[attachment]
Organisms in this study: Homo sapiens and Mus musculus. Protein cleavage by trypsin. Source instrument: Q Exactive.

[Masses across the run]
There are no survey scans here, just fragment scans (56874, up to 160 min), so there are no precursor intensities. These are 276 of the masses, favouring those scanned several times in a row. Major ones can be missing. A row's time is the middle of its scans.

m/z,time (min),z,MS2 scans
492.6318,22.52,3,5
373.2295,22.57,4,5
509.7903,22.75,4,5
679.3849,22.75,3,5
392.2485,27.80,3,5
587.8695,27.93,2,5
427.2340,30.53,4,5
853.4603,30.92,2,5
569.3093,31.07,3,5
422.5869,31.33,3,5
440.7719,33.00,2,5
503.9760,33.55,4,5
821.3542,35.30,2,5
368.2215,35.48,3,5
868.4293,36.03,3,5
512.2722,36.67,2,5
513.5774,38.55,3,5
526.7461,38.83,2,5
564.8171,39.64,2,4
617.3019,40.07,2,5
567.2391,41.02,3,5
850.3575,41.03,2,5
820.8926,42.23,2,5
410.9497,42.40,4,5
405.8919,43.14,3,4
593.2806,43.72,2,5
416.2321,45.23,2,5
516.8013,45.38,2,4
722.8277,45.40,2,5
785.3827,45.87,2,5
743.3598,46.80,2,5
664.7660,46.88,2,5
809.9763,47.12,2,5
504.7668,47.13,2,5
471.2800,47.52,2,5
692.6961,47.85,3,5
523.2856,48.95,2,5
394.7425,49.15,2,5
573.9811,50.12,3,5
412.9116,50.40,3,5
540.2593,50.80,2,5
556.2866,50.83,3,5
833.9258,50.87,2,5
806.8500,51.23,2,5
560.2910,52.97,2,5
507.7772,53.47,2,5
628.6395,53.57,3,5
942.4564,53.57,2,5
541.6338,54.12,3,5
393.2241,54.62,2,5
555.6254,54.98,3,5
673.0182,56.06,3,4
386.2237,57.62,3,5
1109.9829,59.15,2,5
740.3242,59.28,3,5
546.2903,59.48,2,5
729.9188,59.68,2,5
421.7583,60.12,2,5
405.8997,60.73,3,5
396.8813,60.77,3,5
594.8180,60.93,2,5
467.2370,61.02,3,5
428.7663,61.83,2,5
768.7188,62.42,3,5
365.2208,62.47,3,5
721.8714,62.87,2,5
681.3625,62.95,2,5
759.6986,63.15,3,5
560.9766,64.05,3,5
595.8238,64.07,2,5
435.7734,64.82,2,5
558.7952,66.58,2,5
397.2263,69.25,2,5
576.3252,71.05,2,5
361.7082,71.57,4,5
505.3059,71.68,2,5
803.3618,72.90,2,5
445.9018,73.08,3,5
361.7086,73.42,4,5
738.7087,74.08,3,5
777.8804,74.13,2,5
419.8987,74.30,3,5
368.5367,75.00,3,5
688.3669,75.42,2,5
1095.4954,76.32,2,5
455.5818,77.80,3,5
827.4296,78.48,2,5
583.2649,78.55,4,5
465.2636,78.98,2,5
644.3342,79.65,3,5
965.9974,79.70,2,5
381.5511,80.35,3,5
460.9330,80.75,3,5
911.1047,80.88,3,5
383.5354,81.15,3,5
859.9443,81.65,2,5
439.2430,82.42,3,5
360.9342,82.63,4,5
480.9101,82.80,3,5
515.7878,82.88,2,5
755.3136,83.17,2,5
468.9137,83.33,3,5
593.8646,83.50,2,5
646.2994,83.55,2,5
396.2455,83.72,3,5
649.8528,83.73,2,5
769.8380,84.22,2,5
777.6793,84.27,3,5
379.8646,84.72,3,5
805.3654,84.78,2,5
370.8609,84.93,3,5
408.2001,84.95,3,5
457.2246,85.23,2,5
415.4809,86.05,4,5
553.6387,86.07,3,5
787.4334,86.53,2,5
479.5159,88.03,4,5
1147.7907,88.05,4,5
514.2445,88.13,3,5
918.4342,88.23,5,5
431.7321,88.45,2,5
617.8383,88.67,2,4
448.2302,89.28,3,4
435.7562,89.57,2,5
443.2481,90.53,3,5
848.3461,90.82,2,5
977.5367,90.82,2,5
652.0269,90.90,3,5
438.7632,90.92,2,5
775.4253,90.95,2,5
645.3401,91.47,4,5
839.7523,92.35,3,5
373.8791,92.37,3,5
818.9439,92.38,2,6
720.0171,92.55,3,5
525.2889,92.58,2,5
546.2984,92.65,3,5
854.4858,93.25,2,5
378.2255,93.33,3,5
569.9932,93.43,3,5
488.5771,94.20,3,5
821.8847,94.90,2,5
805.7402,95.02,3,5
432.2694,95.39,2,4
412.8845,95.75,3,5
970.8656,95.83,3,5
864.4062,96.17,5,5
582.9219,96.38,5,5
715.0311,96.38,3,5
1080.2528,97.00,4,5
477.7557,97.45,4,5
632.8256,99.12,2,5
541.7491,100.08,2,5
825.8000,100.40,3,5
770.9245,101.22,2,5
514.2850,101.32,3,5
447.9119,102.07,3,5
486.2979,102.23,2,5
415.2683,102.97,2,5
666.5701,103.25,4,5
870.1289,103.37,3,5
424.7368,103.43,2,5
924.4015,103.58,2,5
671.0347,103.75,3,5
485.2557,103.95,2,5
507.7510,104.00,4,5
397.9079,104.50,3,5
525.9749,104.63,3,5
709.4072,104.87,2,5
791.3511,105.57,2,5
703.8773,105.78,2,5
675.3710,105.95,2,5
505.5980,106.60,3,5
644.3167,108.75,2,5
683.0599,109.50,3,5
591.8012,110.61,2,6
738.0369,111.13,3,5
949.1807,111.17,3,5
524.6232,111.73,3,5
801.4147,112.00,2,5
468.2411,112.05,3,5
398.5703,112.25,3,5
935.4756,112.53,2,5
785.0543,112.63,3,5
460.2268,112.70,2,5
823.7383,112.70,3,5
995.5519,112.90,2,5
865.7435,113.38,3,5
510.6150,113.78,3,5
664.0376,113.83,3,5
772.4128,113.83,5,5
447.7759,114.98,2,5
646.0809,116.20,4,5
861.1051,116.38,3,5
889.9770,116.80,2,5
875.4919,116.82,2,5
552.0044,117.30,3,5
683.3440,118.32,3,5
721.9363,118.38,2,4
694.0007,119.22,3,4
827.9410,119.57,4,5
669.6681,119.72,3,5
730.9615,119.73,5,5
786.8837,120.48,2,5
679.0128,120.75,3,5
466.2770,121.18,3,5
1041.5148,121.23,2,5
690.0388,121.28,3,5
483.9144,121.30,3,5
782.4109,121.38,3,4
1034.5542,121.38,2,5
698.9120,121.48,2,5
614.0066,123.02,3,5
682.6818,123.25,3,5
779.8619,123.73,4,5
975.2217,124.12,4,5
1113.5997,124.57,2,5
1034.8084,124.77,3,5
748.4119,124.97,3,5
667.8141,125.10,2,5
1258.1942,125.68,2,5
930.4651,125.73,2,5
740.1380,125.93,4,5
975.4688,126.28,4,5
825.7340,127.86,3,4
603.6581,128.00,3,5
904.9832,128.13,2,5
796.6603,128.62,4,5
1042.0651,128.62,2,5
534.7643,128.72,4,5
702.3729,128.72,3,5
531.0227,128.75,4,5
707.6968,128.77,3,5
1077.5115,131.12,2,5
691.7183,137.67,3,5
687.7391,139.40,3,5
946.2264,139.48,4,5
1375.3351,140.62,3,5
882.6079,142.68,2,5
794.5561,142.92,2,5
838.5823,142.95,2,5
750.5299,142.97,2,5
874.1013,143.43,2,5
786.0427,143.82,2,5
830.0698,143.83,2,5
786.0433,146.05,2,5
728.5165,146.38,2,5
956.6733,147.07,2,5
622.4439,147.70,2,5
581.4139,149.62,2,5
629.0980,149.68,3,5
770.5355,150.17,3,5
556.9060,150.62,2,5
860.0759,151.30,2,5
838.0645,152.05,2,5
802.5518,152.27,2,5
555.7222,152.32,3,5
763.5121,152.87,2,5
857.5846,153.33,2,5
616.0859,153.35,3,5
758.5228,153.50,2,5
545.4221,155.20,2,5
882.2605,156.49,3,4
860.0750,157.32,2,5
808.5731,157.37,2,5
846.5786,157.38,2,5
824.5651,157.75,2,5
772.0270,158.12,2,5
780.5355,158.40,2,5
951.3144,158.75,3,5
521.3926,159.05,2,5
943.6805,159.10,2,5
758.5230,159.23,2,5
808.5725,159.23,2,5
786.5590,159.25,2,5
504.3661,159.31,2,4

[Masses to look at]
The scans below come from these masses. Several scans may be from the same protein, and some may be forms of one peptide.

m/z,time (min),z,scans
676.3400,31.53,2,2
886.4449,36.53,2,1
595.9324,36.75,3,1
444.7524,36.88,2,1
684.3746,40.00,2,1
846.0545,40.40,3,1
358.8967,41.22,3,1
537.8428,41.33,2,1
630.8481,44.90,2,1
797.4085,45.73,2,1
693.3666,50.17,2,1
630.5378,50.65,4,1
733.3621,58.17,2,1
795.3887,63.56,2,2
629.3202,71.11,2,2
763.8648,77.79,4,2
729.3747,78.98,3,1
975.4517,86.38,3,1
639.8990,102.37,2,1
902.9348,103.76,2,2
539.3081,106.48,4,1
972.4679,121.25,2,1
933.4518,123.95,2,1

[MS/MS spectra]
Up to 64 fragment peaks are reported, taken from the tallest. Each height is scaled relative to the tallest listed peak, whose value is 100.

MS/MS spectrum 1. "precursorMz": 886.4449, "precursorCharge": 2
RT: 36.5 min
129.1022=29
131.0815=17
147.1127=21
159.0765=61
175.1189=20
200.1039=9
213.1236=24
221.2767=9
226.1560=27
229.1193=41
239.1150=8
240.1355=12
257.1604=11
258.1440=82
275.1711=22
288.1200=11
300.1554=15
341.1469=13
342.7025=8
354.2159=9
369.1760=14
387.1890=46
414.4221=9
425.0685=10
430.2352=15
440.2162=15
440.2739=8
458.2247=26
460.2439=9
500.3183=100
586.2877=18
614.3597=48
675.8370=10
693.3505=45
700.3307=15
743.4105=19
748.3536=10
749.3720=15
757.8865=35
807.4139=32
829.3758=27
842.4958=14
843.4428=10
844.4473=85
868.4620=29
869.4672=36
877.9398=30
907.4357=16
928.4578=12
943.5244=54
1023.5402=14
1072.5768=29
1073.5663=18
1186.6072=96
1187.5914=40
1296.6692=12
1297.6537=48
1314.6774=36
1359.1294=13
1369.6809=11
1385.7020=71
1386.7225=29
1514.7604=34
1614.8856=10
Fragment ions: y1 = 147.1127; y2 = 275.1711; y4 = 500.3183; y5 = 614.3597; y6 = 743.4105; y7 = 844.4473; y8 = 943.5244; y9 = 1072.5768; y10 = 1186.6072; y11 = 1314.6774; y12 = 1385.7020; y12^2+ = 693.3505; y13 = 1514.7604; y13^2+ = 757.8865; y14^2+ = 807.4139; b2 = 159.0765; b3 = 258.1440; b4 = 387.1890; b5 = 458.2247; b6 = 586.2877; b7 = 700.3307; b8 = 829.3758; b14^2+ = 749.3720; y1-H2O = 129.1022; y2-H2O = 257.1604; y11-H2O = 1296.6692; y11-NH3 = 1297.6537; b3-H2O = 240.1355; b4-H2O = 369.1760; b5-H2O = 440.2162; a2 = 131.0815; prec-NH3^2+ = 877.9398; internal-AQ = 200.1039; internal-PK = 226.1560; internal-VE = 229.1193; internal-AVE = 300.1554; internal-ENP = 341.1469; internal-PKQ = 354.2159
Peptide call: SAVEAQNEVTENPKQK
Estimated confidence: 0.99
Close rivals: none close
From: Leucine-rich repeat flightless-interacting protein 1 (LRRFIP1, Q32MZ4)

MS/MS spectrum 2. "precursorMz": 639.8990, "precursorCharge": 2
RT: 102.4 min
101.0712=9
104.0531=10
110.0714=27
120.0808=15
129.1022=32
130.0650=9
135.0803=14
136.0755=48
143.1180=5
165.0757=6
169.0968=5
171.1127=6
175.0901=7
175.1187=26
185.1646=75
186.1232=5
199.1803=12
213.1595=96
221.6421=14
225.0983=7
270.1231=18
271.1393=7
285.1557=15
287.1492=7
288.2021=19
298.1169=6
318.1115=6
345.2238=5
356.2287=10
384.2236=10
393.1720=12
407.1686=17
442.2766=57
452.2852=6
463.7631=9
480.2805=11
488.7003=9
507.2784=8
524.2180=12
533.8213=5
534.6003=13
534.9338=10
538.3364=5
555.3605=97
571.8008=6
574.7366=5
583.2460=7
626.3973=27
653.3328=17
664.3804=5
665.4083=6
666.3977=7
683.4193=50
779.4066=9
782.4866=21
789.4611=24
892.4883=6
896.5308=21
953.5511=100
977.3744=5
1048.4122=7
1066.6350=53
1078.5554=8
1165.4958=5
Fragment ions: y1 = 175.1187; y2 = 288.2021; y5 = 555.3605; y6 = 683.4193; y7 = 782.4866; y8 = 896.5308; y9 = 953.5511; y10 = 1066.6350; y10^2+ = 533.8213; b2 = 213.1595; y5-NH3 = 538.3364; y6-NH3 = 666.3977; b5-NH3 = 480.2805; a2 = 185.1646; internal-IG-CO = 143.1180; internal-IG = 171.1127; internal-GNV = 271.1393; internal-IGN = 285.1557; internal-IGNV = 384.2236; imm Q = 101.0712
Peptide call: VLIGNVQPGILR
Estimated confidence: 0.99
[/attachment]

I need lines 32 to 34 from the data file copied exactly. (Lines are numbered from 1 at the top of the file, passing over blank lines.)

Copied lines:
516.8013,45.38,2,4
722.8277,45.40,2,5
785.3827,45.87,2,5